How Airbnb Achieved Metric Consistency at Scale
At Airbnb, we lean on data to inform our critical decisions. We validate product ideas through randomized controlled experiments, and we track our business performance rigorously to ensure that we maximize values for our stakeholders. To achieve these goals, we needed to build a robust data platform that serves the internal users’ end-to-end needs.
While we have previously shared how we ingest data into our data warehouse and how to enable users to conduct their own analyses with contextual data, we have not yet discussed the middle layer: how to properly model and transform data into accurate, analysis-ready datasets.
In this post, we will share our journey in building Minerva, Airbnb’s metric platform that is used across the company as the single source of truth for analytics, reporting, and experimentation. Specifically, we will set the context on why we built it, describe its core features and the ecosystem of tools it has enabled, and highlight the impact it has had on Airbnb. In upcoming posts, we will deep dive into the technology behind Minerva and share the lessons we learned along the way. By publishing this series, we hope our readers will appreciate the power of a system like Minerva and be inspired to create something similar for their organizations!
A Brief History of Analytics at Airbnb
Like many data-driven companies, Airbnb had a humble start at the beginning of its data journey. Circa 2010, there was only one full-time analyst at the company working on data, and his laptop was effectively the company’s data warehouse. Queries were often run directly against the production databases, and expensive queries occasionally caused serious incidents and took down Airbnb.com. In spite of the pitfalls, this simple solution helped Airbnb identify many growth opportunities over the years.
As Airbnb’s footprint continued to grow in the early 2010s, more data scientists were brought on to the company and data kept growing both in terms of size and of variety. It was around then that we went through the first phase of changes, upgrading and stabilizing our data infrastructure. We switched from Chronos to our home-grown, now open sourced, Apache Airflow for workflow orchestration and invested in building a set of highly critical data tables called `core_data`.
With `core data` serving as the foundation, analytics at Airbnb began to blossom. First, we brought the culture of A/B testing to Airbnb by building and scaling Airbnb’s experimentation platform. We built an in-house data catalog, Dataportal, to organize and document our data and created, now open sourced, Apache Superset so more users could analyze data independently and interactively. Last but not least, we focused on data education by launching Data University, a program to teach non-data scientists useful skills in an effort to democratize data analysis at Airbnb.
While `core_data` brought several step-function changes to Airbnb’s data capabilities, our success did not come without some significant cost. In fact, the proliferation of data and use cases caused serious growing pains, both for data producers and for data consumers.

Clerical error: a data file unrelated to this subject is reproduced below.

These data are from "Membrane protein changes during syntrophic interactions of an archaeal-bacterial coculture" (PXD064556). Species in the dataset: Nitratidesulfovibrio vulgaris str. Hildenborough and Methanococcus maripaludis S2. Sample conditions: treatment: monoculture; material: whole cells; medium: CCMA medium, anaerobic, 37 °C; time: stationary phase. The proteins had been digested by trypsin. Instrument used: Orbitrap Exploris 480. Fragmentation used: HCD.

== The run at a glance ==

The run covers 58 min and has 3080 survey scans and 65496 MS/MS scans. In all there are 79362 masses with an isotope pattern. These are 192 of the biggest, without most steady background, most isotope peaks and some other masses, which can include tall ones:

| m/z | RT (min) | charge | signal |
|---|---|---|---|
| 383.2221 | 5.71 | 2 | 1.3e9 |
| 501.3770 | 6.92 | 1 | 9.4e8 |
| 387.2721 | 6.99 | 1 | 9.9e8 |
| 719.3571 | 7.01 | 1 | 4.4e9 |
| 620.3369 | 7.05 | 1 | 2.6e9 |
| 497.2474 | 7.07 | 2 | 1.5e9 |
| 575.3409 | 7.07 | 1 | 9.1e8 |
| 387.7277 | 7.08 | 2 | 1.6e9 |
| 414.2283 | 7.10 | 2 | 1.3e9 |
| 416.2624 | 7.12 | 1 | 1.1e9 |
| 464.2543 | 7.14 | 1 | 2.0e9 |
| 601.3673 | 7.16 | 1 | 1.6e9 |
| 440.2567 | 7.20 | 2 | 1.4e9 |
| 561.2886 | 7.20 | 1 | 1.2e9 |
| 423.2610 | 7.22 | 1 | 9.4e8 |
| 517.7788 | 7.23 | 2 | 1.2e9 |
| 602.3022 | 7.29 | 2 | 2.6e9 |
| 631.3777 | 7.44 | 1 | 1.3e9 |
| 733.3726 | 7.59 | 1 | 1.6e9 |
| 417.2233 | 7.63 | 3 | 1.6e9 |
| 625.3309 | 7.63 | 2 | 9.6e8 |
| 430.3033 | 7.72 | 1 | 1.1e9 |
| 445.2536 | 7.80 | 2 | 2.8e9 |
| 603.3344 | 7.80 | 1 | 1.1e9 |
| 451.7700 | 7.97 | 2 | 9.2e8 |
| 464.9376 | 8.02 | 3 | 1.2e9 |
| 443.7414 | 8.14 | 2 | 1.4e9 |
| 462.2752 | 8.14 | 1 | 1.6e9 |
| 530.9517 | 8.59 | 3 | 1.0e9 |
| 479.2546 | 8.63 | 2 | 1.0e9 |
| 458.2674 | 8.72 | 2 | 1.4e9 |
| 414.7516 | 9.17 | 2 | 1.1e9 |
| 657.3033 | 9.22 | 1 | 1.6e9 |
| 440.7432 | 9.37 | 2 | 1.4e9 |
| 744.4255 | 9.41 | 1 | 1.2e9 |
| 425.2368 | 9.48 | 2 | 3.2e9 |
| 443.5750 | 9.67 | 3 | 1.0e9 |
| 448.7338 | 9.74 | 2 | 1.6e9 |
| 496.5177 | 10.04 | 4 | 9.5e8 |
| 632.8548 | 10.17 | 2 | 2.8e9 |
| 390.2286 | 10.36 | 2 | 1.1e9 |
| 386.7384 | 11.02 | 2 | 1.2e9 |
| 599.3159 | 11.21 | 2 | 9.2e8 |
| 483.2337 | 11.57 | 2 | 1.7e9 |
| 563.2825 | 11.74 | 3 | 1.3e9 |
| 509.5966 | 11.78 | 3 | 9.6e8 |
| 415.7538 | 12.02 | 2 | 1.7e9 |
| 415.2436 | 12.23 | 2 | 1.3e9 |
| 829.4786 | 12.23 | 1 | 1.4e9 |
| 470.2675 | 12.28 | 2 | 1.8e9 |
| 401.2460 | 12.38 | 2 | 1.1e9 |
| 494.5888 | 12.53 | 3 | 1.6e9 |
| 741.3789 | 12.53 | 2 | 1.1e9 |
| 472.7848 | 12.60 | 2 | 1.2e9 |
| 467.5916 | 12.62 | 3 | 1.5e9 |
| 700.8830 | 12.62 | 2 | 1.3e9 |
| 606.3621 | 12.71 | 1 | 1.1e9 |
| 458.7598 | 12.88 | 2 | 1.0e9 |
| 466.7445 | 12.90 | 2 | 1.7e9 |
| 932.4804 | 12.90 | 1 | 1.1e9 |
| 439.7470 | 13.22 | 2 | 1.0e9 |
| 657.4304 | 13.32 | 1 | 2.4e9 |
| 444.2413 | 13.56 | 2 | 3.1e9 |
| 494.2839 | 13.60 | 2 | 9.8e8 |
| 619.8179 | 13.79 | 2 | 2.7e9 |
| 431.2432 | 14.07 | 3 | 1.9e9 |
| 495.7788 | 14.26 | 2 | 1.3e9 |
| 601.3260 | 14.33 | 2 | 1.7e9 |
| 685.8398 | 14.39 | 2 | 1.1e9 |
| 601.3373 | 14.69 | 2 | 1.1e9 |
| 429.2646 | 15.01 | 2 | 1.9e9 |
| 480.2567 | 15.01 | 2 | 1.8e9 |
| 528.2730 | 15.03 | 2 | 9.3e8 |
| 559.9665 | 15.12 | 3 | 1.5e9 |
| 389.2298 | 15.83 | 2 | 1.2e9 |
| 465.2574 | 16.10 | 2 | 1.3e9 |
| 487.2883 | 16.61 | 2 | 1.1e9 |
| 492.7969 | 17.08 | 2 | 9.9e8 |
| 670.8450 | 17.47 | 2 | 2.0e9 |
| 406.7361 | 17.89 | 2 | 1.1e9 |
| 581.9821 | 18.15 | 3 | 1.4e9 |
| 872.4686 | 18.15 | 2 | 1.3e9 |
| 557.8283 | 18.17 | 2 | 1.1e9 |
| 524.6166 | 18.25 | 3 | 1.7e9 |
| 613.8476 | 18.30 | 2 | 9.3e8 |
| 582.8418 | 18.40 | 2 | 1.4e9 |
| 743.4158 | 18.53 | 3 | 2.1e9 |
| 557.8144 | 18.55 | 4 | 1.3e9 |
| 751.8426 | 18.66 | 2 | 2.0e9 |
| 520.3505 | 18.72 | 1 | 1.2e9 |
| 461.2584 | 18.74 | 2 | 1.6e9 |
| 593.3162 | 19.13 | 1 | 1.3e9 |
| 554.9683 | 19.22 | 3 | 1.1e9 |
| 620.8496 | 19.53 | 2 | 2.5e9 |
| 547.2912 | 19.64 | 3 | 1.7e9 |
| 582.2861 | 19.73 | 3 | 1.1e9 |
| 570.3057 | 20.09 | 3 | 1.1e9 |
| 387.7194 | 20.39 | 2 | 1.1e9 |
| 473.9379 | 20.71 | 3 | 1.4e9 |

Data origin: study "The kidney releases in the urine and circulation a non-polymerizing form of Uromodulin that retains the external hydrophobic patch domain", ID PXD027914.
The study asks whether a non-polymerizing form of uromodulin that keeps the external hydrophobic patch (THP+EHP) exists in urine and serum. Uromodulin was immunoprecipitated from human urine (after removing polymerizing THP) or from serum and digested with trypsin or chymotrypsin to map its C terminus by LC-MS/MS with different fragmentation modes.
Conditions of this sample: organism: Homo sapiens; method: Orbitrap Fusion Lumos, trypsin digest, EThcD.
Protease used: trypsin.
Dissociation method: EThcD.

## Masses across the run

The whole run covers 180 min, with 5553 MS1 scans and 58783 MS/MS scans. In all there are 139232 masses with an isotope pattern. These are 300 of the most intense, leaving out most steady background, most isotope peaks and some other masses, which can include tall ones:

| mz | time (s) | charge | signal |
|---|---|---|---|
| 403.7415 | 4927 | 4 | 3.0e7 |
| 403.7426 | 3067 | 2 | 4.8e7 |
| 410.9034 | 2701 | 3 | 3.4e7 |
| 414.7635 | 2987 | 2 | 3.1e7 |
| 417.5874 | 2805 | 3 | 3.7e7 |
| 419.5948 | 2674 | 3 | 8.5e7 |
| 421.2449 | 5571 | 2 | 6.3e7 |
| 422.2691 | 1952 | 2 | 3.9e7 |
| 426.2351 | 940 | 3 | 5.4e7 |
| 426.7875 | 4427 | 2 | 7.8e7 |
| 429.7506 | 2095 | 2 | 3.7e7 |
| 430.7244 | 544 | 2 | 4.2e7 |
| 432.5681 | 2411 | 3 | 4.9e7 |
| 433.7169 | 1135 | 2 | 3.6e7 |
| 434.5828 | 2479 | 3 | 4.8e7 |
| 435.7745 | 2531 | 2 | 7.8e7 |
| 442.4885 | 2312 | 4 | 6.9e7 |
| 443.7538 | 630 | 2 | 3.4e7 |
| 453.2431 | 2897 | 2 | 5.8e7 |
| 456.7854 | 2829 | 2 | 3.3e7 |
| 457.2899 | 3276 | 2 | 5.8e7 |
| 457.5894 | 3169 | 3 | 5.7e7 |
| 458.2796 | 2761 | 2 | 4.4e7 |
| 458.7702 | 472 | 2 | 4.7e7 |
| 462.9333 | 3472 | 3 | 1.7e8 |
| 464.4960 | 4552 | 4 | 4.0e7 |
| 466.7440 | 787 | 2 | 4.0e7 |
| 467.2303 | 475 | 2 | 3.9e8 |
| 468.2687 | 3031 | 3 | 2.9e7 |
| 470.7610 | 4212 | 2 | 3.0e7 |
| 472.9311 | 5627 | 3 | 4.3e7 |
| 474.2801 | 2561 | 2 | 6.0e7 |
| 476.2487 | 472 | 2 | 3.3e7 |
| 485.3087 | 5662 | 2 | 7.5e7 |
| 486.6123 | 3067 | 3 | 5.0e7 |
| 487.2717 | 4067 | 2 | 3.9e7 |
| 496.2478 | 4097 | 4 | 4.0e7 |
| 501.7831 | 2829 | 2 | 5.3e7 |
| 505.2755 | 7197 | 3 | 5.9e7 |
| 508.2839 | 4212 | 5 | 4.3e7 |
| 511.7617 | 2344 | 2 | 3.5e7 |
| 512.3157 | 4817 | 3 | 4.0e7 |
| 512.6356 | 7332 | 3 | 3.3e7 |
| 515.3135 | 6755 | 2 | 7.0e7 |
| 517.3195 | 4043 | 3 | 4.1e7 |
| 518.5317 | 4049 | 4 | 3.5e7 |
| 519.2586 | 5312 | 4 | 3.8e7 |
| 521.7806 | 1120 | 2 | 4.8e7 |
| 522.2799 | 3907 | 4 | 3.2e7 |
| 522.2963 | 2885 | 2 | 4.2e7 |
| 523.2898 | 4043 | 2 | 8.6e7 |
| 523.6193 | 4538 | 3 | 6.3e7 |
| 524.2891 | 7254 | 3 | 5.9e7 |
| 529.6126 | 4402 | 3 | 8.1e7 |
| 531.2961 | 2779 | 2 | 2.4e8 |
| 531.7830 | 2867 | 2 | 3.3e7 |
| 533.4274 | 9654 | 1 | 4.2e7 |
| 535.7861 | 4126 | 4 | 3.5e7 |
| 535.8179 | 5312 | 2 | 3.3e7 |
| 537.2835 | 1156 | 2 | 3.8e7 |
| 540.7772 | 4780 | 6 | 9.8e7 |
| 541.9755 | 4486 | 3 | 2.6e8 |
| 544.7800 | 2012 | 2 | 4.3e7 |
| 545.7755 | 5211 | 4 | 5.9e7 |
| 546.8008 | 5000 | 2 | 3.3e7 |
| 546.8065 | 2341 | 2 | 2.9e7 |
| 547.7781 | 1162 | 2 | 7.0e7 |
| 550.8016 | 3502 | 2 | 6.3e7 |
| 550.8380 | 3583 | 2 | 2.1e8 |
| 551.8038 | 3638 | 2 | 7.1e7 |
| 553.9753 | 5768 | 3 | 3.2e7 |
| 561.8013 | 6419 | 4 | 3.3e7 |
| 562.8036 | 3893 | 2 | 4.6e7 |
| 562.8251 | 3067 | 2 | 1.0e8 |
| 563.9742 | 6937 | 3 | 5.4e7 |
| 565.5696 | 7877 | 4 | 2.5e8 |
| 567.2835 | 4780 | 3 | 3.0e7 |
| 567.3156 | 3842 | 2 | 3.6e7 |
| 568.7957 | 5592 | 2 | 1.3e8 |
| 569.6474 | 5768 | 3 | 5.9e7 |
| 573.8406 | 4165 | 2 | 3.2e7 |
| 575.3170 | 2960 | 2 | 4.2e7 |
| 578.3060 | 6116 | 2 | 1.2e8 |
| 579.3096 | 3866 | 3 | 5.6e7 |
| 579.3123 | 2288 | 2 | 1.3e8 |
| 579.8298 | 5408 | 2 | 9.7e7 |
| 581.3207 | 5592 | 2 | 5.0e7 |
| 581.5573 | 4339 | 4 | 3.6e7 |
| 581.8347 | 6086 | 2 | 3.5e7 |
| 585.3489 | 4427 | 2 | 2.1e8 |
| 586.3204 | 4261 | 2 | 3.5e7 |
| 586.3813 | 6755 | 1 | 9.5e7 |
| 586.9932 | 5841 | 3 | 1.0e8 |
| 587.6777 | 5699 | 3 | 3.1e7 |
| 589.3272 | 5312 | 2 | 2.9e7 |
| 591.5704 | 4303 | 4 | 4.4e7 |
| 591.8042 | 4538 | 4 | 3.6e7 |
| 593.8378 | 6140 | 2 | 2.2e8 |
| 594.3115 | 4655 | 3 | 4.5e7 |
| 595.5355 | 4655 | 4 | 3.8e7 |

First, as `core_data` continued to rise in popularity, more data producers wanted to use it for analytics, forecasting, and experimentation. New tables were created manually on top of `core_data` tables every other day, but there was no way to tell if similar tables already existed. The complexity of our warehouse continued to grow, and data lineage became impossible to track. When a data issue upstream was discovered and fixed, there was no guarantee that the fix would propagate to all downstream jobs. As a result, data scientists and engineers spent countless hours debugging data discrepancies, fighting fires, and often feeling unproductive and defeated.
For data consumption, we heard complaints from decision makers that different teams reported different numbers for very simple business questions, and there was no easy way to know which number was correct. Years ago, when Brian, our CEO, would ask simple questions like which city had the most bookings in the previous week, Data Science and Finance would sometimes provide diverging answers using slightly different tables, metric definitions, and business logic. Over time, even data scientists started to second guess their own data, confidence in data quality fell, and trust from decision makers degraded.
Overcoming Our Growing Pains with Minerva
As these pain points worsened, Airbnb embarked on a multi-year journey to revamp its data warehouse with the goal of drastically improving data quality at the company. As a first step, our data engineering team rebuilt several key business data models from scratch, which resulted in a set of certified, lean, normalized tables that do not use unnecessary joins. These vetted tables now served as the new foundation for our analytics warehouse.
Our work hardly stopped there, however. In order to translate these tables into insights, we needed to be able to programmatically join them together to create analysis-friendly datasets. We needed to be able to backfill data whenever business logic changed. Finally, we needed data to be presented consistently and correctly in different consumption tools.